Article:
Recent years have seen a series of blues-orientated albums being released in a rather rapid succession from Robin Trower. It’s not as if the legendary guitarist has anything to prove, but if he’s prepared to serve up master classes in guitar virtuosity it’s worth my while sitting back and having a good listen.
Time And Emotion isn’t necessarily just more of the same though. While Trower again takes vocal duties throughout his voice is notably double tracked on certain numbers and that adds depth, weight, and harmony and while the last two albums significantly found him reminiscing over the loss of his late wife, only one song is noticeable here, the blissful ‘You’re The One’. This time round he’s also sharing bass guitar duties with Livingstone Brown (who does so in his live band) and although it’s unclear about which tracks there are several Andy Fraser style riffs and stoical funk beats that hold clues; Brown also continues to co-produce and on this album plays the organ. These various tinkerings begin to add up, and with a slight shift towards Trower’s more classic rock sound overall, there’s great upbeat feel to the record.
First out the traps is ‘The Land Of Plenty’ wherein Chris Taggart’s drums push and tease against an indifferent bass that stands its own ground. Over this Trower pours out psychedelic soul rock with a lazy tripped-out vibe; soloing slowly as he peels and tears out sweet notes on a song that implies a bitter view of the current political situation in the USA. A song of bitter betrayal ‘What Was I Really Worth To You’ makes a fine companion – Musically it fittingly begins reminiscent of Cream’s take on ‘Born Under A Bad Sign’ with chords dissipating and distorting in a hallucinatory manner over the top, building and becoming busier as a more Free style riff emerges.
There’s a bopping sashy style riff on ‘I’m Gone’ accentuated on the offbeat by Taggart’s drumming. Trower’s voice sounding particularly Clapton-like where he croons on this track but his guitar veers off into some Hendrix ‘Manic Depression’ type lines to keep us on our toes. Slinky, twisting and becoming ever more urgent as it probes and questions musically in its verses then serving us with an aural denouement come the choruses is ‘Bitten By The Snake’. A song about drug addiction it remains an upbeat dance rocker with a first solo of elongated notes but oh so brief, and a second that offers minor textures and tweaks. With each song having practically flown by so far ‘Returned In Kind’ has the pace change for some chilled out sounds as guitar notes are dropped, spill out and cry before fading like an acid trip over a steady hi-hat rhythm on what turns out to be a lengthy psychedelic downer blues.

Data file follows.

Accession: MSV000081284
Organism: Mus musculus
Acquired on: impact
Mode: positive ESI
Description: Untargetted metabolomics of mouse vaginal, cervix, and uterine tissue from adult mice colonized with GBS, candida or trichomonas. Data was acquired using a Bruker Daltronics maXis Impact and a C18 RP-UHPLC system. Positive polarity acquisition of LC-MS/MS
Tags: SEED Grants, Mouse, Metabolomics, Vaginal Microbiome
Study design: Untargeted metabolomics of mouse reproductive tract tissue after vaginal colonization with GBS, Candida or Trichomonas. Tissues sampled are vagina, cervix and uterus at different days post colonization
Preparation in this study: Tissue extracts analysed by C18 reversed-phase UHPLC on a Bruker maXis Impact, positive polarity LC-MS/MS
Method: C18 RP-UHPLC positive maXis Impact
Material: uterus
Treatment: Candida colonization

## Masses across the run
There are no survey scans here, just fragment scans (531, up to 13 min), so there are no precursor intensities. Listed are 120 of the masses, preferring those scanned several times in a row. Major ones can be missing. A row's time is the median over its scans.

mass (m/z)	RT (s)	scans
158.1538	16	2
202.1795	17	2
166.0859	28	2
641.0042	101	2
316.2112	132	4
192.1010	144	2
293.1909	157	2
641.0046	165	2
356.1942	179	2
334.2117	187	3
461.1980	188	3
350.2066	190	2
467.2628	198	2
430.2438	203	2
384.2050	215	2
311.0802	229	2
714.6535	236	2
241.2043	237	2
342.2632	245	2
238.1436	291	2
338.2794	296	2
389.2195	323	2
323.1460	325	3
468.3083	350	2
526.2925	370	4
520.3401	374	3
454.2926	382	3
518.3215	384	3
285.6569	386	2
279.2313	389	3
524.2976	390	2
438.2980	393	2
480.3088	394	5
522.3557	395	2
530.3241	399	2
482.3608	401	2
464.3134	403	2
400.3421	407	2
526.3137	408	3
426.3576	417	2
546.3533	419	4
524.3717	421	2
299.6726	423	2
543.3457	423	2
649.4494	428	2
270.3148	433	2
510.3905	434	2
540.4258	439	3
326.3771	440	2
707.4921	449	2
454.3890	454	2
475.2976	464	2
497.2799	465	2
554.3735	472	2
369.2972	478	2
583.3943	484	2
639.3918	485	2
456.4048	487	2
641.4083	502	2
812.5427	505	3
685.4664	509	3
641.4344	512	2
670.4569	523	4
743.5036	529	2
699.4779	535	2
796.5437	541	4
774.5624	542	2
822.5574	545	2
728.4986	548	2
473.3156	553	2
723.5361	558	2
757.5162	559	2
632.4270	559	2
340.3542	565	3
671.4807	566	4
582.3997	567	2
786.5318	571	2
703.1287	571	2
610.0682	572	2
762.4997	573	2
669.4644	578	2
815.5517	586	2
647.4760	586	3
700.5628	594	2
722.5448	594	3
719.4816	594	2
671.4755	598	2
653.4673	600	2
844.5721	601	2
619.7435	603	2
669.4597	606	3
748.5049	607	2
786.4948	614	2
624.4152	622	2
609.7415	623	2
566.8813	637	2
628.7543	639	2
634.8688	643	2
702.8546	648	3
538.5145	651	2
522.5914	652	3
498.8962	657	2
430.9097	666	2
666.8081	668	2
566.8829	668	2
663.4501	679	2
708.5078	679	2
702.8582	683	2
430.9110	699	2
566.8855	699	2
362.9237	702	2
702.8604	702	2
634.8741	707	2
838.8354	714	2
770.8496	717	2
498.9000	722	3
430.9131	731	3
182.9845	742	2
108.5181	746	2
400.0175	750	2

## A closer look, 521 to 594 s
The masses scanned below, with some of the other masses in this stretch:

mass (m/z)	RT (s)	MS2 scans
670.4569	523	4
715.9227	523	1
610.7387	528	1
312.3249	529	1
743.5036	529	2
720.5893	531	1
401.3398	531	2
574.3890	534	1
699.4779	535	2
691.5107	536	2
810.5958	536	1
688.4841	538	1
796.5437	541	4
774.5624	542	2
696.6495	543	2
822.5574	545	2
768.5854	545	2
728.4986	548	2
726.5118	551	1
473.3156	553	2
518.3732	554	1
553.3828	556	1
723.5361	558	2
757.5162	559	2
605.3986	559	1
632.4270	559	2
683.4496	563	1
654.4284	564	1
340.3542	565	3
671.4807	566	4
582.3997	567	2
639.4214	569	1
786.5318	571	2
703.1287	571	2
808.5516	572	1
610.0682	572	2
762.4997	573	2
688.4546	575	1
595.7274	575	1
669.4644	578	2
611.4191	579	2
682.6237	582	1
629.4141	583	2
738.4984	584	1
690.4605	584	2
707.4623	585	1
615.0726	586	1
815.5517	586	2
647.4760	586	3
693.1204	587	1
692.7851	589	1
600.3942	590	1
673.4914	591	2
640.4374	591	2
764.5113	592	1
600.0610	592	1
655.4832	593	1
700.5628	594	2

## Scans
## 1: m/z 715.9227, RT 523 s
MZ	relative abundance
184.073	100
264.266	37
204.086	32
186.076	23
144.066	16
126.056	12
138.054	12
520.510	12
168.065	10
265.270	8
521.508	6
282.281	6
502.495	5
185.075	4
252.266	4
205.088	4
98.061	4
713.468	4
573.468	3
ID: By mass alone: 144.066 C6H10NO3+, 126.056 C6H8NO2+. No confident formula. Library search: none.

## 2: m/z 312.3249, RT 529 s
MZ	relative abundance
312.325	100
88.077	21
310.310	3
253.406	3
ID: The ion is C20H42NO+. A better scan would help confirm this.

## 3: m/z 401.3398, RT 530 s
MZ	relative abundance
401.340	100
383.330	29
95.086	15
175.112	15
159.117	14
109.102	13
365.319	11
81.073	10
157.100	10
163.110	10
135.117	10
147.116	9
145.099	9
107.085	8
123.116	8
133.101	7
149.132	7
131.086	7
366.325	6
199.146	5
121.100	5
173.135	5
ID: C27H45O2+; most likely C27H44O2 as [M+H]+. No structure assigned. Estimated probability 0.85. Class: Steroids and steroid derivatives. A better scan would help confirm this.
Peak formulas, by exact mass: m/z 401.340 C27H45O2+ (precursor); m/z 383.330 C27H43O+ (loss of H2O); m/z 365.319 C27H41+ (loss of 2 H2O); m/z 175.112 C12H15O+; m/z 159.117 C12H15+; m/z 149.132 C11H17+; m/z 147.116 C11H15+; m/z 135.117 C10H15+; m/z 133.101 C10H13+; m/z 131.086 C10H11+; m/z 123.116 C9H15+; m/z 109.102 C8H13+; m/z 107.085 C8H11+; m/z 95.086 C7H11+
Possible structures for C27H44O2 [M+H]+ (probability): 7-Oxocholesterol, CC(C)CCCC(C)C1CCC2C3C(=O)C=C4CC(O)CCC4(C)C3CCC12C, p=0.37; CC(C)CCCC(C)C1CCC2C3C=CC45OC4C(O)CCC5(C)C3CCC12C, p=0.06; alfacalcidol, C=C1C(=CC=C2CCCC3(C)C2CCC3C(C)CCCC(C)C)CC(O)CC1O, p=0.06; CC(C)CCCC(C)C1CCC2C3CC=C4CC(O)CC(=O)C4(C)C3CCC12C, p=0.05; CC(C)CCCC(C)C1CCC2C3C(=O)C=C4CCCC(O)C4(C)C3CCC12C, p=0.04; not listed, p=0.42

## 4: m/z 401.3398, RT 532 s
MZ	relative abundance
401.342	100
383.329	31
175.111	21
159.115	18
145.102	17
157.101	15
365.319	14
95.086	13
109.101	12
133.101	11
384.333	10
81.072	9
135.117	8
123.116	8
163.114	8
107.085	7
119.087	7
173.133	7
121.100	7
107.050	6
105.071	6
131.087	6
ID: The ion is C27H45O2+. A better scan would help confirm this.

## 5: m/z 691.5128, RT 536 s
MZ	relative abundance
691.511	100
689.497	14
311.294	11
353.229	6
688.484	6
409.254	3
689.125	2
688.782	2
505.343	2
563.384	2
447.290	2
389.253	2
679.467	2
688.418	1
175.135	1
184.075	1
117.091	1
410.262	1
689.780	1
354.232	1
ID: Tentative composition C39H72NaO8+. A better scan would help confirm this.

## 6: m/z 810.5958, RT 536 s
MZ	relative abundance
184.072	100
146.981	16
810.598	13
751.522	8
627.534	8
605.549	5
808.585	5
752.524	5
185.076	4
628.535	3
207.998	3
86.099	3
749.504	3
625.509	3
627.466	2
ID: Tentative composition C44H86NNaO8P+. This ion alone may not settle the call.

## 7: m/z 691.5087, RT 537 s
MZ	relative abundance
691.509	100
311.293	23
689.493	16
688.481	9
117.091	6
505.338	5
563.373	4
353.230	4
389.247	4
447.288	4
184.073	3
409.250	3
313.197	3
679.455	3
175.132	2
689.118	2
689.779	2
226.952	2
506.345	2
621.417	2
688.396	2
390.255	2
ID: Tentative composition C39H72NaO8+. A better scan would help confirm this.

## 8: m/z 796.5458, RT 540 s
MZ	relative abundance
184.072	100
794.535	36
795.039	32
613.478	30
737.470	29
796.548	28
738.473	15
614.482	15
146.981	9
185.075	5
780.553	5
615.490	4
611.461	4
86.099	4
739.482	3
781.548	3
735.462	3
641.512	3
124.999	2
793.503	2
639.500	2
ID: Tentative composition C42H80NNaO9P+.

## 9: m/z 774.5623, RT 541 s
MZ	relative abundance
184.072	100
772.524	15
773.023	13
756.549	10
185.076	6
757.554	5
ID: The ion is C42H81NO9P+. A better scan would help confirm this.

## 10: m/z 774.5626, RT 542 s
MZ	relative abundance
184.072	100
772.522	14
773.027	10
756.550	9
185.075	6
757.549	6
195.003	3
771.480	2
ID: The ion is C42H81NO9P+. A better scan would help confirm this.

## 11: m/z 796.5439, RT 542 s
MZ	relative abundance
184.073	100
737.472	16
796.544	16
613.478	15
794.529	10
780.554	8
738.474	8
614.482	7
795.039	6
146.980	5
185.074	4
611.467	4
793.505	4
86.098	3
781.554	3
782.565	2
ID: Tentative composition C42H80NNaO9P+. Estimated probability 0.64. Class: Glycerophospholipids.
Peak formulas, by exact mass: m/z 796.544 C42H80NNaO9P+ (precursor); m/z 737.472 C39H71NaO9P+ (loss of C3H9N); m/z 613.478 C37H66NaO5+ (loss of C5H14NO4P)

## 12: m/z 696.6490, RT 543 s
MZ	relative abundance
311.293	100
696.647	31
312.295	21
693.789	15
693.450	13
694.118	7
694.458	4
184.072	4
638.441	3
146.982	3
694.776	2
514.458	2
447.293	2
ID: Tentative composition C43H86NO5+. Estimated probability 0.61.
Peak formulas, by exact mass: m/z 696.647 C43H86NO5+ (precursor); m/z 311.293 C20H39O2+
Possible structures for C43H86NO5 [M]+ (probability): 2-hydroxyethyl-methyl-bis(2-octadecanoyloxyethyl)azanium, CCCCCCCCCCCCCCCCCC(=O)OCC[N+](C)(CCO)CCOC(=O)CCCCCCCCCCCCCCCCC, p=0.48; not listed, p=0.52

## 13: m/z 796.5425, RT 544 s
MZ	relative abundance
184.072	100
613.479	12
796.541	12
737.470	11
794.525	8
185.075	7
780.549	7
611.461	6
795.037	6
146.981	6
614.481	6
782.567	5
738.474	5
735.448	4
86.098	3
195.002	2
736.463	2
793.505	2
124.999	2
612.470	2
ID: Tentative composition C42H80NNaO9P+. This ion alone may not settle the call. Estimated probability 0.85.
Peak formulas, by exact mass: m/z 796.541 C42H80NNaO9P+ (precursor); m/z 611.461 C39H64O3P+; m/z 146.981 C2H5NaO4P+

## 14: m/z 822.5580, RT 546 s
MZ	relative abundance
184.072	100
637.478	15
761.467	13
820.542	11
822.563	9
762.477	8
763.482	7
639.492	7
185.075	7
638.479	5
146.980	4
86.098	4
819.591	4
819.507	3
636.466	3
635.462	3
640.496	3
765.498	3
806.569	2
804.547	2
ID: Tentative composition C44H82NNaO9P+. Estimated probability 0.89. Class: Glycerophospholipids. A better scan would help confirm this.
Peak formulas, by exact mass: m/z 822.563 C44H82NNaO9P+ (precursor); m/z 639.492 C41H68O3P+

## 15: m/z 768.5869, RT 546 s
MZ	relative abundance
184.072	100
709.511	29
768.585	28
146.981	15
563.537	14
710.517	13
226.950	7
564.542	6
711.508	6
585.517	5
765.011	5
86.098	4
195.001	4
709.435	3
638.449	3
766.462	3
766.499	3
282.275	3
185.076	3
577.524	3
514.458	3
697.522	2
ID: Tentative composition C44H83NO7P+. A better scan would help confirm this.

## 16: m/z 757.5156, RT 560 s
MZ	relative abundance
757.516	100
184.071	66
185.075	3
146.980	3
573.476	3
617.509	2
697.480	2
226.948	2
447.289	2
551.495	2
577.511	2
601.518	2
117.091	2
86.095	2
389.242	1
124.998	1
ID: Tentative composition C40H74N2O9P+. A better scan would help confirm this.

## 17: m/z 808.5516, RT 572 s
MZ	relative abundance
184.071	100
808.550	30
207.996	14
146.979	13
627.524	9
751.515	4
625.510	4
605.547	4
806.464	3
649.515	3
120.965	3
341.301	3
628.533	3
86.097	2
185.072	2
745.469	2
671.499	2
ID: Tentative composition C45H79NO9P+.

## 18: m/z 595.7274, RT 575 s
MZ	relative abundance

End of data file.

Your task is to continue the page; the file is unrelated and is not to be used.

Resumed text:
‘If You Believe In Me’ reads as the lyrical counterpoint to ‘What Was I Really Worth To You’. There’s a sub-calypso groove over which a chugging rhythm guitar begins to scour and become more rocky and hard-edged, with double tracked harmonies enhancing the chorus. At 1.25 minutes there’s a fiery short burst of guitar that says more than most guitarists will in a lifetime then at 2.20 minutes a second solo ensues that takes elongated thrusts and parries as the piece moves slowly and expressively towards its instrumental conclusion.
A bossa nova bass guitar riff seems to take Hendrix’s ‘Third Stone From the Sun’ as inspiration while Trower sends out smooth waves of dreamy chords that head towards a sun kissed beach on ‘You’re The One’. Aided by sympathetic drumming where the pace is set by hi-hat and cymbals and enhanced by spoken word refrains it’s one of the albums highlights. However, side by side ‘Can’t Turn Back Your Clock’ and ‘Make Up Your Mind’ come across as the most predictable of the songs picked out for this album. The first funky riffed blues rock, the second a slow 12 bar blues. Oddly they are followed by two final songs that echo each of their styles and transcend beyond just being played well.
‘Try Love’ funks out in a free flowing manner that makes it a song rather than a riff: you are drawn in by a chorus hook and nagging guitars, and expressive bass plays out underneath as Trower digs into solo first time round, sliding and peeling notes off, adding vibrato and expressive wah-wah squeals. As the music grooves further his guitar changes from frothy to volcanic as tremolo notes cluster, ripple and are released with deft precision during the last few bars. The album concludes with title track ‘Time And Emotion’: a romantic balmy blues lullaby that is slow and expressive with fragmented broken chords recalling the Bridge of Sighs era but with a more direct angular main guitar line. A song that falls shorter on time than one would prefer, but indeed leaves you wanting more. As it must be said, goes for much of Time And Emotion.